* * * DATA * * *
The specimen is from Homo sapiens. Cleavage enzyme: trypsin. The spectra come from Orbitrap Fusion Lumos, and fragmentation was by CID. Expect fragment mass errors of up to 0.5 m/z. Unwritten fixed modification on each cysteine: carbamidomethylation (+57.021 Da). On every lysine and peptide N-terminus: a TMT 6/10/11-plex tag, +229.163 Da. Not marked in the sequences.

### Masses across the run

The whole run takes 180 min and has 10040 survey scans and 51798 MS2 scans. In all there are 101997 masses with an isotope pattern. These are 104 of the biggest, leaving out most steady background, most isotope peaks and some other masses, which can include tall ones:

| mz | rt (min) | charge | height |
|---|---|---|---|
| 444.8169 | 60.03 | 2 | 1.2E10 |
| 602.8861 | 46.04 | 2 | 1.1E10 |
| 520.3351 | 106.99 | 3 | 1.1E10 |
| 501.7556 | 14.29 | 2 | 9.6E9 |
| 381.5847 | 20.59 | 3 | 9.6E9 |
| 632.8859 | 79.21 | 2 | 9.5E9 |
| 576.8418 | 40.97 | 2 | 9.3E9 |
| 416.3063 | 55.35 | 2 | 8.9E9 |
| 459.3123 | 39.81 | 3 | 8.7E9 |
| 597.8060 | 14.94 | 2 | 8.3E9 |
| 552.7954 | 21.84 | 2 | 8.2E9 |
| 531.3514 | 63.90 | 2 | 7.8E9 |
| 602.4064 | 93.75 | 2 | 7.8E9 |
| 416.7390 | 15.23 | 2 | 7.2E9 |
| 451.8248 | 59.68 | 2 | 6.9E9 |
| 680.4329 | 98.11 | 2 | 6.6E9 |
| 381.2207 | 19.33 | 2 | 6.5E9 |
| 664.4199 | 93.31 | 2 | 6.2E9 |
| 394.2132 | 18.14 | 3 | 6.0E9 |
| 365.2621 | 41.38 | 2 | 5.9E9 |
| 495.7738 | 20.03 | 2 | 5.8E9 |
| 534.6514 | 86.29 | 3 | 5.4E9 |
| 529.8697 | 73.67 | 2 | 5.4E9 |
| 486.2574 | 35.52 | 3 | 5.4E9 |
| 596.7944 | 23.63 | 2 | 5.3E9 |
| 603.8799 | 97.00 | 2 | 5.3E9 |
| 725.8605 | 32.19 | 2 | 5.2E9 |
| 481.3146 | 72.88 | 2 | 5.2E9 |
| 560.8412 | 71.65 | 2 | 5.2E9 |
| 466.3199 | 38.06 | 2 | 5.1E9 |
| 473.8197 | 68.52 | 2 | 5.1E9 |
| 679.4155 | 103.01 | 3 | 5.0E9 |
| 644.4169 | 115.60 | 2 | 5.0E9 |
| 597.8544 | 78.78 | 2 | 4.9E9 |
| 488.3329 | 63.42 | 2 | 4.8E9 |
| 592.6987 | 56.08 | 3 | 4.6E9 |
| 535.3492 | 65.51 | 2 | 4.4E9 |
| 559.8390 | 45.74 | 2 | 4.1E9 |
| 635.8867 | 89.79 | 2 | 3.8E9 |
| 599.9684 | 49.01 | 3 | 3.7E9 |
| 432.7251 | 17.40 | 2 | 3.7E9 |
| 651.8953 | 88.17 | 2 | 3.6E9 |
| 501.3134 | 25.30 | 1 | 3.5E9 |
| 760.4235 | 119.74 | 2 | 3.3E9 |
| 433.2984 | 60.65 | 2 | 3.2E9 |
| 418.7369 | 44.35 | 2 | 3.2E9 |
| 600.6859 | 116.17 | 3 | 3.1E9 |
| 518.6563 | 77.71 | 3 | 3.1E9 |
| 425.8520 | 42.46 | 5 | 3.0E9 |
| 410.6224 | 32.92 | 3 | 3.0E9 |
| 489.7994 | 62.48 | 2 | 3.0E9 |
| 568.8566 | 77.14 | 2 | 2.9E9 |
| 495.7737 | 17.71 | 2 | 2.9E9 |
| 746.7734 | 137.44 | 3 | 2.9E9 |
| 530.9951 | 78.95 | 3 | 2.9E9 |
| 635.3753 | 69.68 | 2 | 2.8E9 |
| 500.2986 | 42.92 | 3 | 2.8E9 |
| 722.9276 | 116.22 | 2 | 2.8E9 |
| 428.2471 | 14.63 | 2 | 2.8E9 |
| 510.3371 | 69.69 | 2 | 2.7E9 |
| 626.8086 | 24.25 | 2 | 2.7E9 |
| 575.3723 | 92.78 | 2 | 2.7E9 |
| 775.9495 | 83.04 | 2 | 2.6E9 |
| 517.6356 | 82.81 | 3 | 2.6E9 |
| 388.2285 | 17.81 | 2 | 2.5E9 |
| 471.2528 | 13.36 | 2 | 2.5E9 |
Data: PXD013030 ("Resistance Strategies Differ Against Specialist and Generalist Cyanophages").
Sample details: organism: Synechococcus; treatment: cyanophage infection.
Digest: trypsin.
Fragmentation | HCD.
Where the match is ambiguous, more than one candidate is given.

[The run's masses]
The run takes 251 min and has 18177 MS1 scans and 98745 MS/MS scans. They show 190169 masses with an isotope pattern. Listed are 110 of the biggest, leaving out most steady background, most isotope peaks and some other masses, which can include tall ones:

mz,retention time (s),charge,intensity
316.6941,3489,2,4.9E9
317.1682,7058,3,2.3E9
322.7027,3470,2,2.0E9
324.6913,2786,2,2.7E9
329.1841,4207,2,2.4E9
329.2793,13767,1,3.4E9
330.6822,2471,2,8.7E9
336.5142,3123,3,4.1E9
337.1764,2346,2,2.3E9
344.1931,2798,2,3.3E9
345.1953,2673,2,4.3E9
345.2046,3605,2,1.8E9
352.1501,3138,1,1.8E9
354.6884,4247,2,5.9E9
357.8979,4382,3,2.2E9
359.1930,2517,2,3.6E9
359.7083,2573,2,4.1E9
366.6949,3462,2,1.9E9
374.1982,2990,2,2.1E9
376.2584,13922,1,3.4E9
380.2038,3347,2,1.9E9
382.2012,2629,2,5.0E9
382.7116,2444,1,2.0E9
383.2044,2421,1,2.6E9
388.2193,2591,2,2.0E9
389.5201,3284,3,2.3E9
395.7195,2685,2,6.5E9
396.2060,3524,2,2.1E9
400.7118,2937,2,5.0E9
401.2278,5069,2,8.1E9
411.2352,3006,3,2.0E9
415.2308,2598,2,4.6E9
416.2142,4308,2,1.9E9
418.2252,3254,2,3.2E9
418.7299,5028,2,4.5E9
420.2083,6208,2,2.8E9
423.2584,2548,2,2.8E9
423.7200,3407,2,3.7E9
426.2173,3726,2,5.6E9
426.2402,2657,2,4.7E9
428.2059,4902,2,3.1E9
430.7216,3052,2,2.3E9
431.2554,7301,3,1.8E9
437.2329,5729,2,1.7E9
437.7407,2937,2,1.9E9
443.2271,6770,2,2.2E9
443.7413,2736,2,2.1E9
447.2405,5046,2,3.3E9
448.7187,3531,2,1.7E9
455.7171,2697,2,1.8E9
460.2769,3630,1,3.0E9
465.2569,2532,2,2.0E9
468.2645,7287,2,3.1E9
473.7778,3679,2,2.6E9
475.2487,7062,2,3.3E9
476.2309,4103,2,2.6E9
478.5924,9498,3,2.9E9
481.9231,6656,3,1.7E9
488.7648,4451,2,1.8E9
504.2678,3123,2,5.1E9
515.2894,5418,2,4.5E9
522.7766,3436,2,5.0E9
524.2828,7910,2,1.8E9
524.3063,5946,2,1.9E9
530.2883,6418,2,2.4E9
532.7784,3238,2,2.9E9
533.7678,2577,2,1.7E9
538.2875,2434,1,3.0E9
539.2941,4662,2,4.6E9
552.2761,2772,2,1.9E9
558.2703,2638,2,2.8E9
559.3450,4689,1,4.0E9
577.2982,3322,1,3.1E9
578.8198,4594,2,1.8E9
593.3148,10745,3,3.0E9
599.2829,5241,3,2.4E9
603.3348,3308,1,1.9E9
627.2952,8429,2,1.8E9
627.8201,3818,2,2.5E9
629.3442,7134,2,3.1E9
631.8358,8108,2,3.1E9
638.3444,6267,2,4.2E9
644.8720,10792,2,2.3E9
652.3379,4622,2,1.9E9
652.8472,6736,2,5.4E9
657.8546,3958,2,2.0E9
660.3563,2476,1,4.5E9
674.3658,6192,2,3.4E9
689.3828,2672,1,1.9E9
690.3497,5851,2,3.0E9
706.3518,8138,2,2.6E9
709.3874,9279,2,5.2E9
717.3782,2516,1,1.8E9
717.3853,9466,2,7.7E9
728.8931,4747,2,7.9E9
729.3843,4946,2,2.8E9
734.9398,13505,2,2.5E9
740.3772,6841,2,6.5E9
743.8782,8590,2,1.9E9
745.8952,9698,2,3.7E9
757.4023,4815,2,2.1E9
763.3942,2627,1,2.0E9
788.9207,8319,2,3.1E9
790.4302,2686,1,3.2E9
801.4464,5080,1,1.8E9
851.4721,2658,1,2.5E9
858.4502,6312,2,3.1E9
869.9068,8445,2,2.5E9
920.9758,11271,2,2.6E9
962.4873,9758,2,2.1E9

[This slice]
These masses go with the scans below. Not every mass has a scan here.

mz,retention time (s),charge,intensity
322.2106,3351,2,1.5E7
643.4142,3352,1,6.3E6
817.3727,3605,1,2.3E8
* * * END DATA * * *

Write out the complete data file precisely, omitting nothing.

The specimen is from Homo sapiens. Cleavage enzyme: trypsin. The spectra come from Orbitrap Fusion Lumos, and fragmentation was by CID. Expect fragment mass errors of up to 0.5 m/z. Unwritten fixed modification on each cysteine: carbamidomethylation (+57.021 Da). On every lysine and peptide N-terminus: a TMT 6/10/11-plex tag, +229.163 Da. Not marked in the sequences.

### Masses across the run

The whole run takes 180 min and has 10040 survey scans and 51798 MS2 scans. In all there are 101997 masses with an isotope pattern. These are 104 of the biggest, leaving out most steady background, most isotope peaks and some other masses, which can include tall ones:

| mz | rt (min) | charge | height |
|---|---|---|---|
| 444.8169 | 60.03 | 2 | 1.2E10 |
| 602.8861 | 46.04 | 2 | 1.1E10 |
| 520.3351 | 106.99 | 3 | 1.1E10 |
| 501.7556 | 14.29 | 2 | 9.6E9 |
| 381.5847 | 20.59 | 3 | 9.6E9 |
| 632.8859 | 79.21 | 2 | 9.5E9 |
| 576.8418 | 40.97 | 2 | 9.3E9 |
| 416.3063 | 55.35 | 2 | 8.9E9 |
| 459.3123 | 39.81 | 3 | 8.7E9 |
| 597.8060 | 14.94 | 2 | 8.3E9 |
| 552.7954 | 21.84 | 2 | 8.2E9 |
| 531.3514 | 63.90 | 2 | 7.8E9 |
| 602.4064 | 93.75 | 2 | 7.8E9 |
| 416.7390 | 15.23 | 2 | 7.2E9 |
| 451.8248 | 59.68 | 2 | 6.9E9 |
| 680.4329 | 98.11 | 2 | 6.6E9 |
| 381.2207 | 19.33 | 2 | 6.5E9 |
| 664.4199 | 93.31 | 2 | 6.2E9 |
| 394.2132 | 18.14 | 3 | 6.0E9 |
| 365.2621 | 41.38 | 2 | 5.9E9 |
| 495.7738 | 20.03 | 2 | 5.8E9 |
| 534.6514 | 86.29 | 3 | 5.4E9 |
| 529.8697 | 73.67 | 2 | 5.4E9 |
| 486.2574 | 35.52 | 3 | 5.4E9 |
| 596.7944 | 23.63 | 2 | 5.3E9 |
| 603.8799 | 97.00 | 2 | 5.3E9 |
| 725.8605 | 32.19 | 2 | 5.2E9 |
| 481.3146 | 72.88 | 2 | 5.2E9 |
| 560.8412 | 71.65 | 2 | 5.2E9 |
| 466.3199 | 38.06 | 2 | 5.1E9 |
| 473.8197 | 68.52 | 2 | 5.1E9 |
| 679.4155 | 103.01 | 3 | 5.0E9 |
| 644.4169 | 115.60 | 2 | 5.0E9 |
| 597.8544 | 78.78 | 2 | 4.9E9 |
| 488.3329 | 63.42 | 2 | 4.8E9 |
| 592.6987 | 56.08 | 3 | 4.6E9 |
| 535.3492 | 65.51 | 2 | 4.4E9 |
| 559.8390 | 45.74 | 2 | 4.1E9 |
| 635.8867 | 89.79 | 2 | 3.8E9 |
| 599.9684 | 49.01 | 3 | 3.7E9 |
| 432.7251 | 17.40 | 2 | 3.7E9 |
| 651.8953 | 88.17 | 2 | 3.6E9 |
| 501.3134 | 25.30 | 1 | 3.5E9 |
| 760.4235 | 119.74 | 2 | 3.3E9 |
| 433.2984 | 60.65 | 2 | 3.2E9 |
| 418.7369 | 44.35 | 2 | 3.2E9 |
| 600.6859 | 116.17 | 3 | 3.1E9 |
| 518.6563 | 77.71 | 3 | 3.1E9 |
| 425.8520 | 42.46 | 5 | 3.0E9 |
| 410.6224 | 32.92 | 3 | 3.0E9 |
| 489.7994 | 62.48 | 2 | 3.0E9 |
| 568.8566 | 77.14 | 2 | 2.9E9 |
| 495.7737 | 17.71 | 2 | 2.9E9 |
| 746.7734 | 137.44 | 3 | 2.9E9 |
| 530.9951 | 78.95 | 3 | 2.9E9 |
| 635.3753 | 69.68 | 2 | 2.8E9 |
| 500.2986 | 42.92 | 3 | 2.8E9 |
| 722.9276 | 116.22 | 2 | 2.8E9 |
| 428.2471 | 14.63 | 2 | 2.8E9 |
| 510.3371 | 69.69 | 2 | 2.7E9 |
| 626.8086 | 24.25 | 2 | 2.7E9 |
| 575.3723 | 92.78 | 2 | 2.7E9 |
| 775.9495 | 83.04 | 2 | 2.6E9 |
| 517.6356 | 82.81 | 3 | 2.6E9 |
| 388.2285 | 17.81 | 2 | 2.5E9 |
| 471.2528 | 13.36 | 2 | 2.5E9 |
Data: PXD013030 ("Resistance Strategies Differ Against Specialist and Generalist Cyanophages").
Sample details: organism: Synechococcus; treatment: cyanophage infection.
Digest: trypsin.
Fragmentation | HCD.
Where the match is ambiguous, more than one candidate is given.

[The run's masses]
The run takes 251 min and has 18177 MS1 scans and 98745 MS/MS scans. They show 190169 masses with an isotope pattern. Listed are 110 of the biggest, leaving out most steady background, most isotope peaks and some other masses, which can include tall ones:

mz,retention time (s),charge,intensity
316.6941,3489,2,4.9E9
317.1682,7058,3,2.3E9
322.7027,3470,2,2.0E9
324.6913,2786,2,2.7E9
329.1841,4207,2,2.4E9
329.2793,13767,1,3.4E9
330.6822,2471,2,8.7E9
336.5142,3123,3,4.1E9
337.1764,2346,2,2.3E9
344.1931,2798,2,3.3E9
345.1953,2673,2,4.3E9
345.2046,3605,2,1.8E9
352.1501,3138,1,1.8E9
354.6884,4247,2,5.9E9
357.8979,4382,3,2.2E9
359.1930,2517,2,3.6E9
359.7083,2573,2,4.1E9
366.6949,3462,2,1.9E9
374.1982,2990,2,2.1E9
376.2584,13922,1,3.4E9
380.2038,3347,2,1.9E9
382.2012,2629,2,5.0E9
382.7116,2444,1,2.0E9
383.2044,2421,1,2.6E9
388.2193,2591,2,2.0E9
389.5201,3284,3,2.3E9
395.7195,2685,2,6.5E9
396.2060,3524,2,2.1E9
400.7118,2937,2,5.0E9
401.2278,5069,2,8.1E9
411.2352,3006,3,2.0E9
415.2308,2598,2,4.6E9
416.2142,4308,2,1.9E9
418.2252,3254,2,3.2E9
418.7299,5028,2,4.5E9
420.2083,6208,2,2.8E9
423.2584,2548,2,2.8E9
423.7200,3407,2,3.7E9
426.2173,3726,2,5.6E9
426.2402,2657,2,4.7E9
428.2059,4902,2,3.1E9
430.7216,3052,2,2.3E9
431.2554,7301,3,1.8E9
437.2329,5729,2,1.7E9
437.7407,2937,2,1.9E9
443.2271,6770,2,2.2E9
443.7413,2736,2,2.1E9
447.2405,5046,2,3.3E9
448.7187,3531,2,1.7E9
455.7171,2697,2,1.8E9
460.2769,3630,1,3.0E9
465.2569,2532,2,2.0E9
468.2645,7287,2,3.1E9
473.7778,3679,2,2.6E9
475.2487,7062,2,3.3E9
476.2309,4103,2,2.6E9
478.5924,9498,3,2.9E9
481.9231,6656,3,1.7E9
488.7648,4451,2,1.8E9
504.2678,3123,2,5.1E9
515.2894,5418,2,4.5E9
522.7766,3436,2,5.0E9
524.2828,7910,2,1.8E9
524.3063,5946,2,1.9E9
530.2883,6418,2,2.4E9
532.7784,3238,2,2.9E9
533.7678,2577,2,1.7E9
538.2875,2434,1,3.0E9
539.2941,4662,2,4.6E9
552.2761,2772,2,1.9E9
558.2703,2638,2,2.8E9
559.3450,4689,1,4.0E9
577.2982,3322,1,3.1E9
578.8198,4594,2,1.8E9
593.3148,10745,3,3.0E9
599.2829,5241,3,2.4E9
603.3348,3308,1,1.9E9
627.2952,8429,2,1.8E9
627.8201,3818,2,2.5E9
629.3442,7134,2,3.1E9
631.8358,8108,2,3.1E9
638.3444,6267,2,4.2E9
644.8720,10792,2,2.3E9
652.3379,4622,2,1.9E9
652.8472,6736,2,5.4E9
657.8546,3958,2,2.0E9
660.3563,2476,1,4.5E9
674.3658,6192,2,3.4E9
689.3828,2672,1,1.9E9
690.3497,5851,2,3.0E9
706.3518,8138,2,2.6E9
709.3874,9279,2,5.2E9
717.3782,2516,1,1.8E9
717.3853,9466,2,7.7E9
728.8931,4747,2,7.9E9
729.3843,4946,2,2.8E9
734.9398,13505,2,2.5E9
740.3772,6841,2,6.5E9
743.8782,8590,2,1.9E9
745.8952,9698,2,3.7E9
757.4023,4815,2,2.1E9
763.3942,2627,1,2.0E9
788.9207,8319,2,3.1E9
790.4302,2686,1,3.2E9
801.4464,5080,1,1.8E9
851.4721,2658,1,2.5E9
858.4502,6312,2,3.1E9
869.9068,8445,2,2.5E9
920.9758,11271,2,2.6E9
962.4873,9758,2,2.1E9

[This slice]
These masses go with the scans below. Not every mass has a scan here.

mz,retention time (s),charge,intensity
322.2106,3351,2,1.5E7
643.4142,3352,1,6.3E6
817.3727,3605,1,2.3E8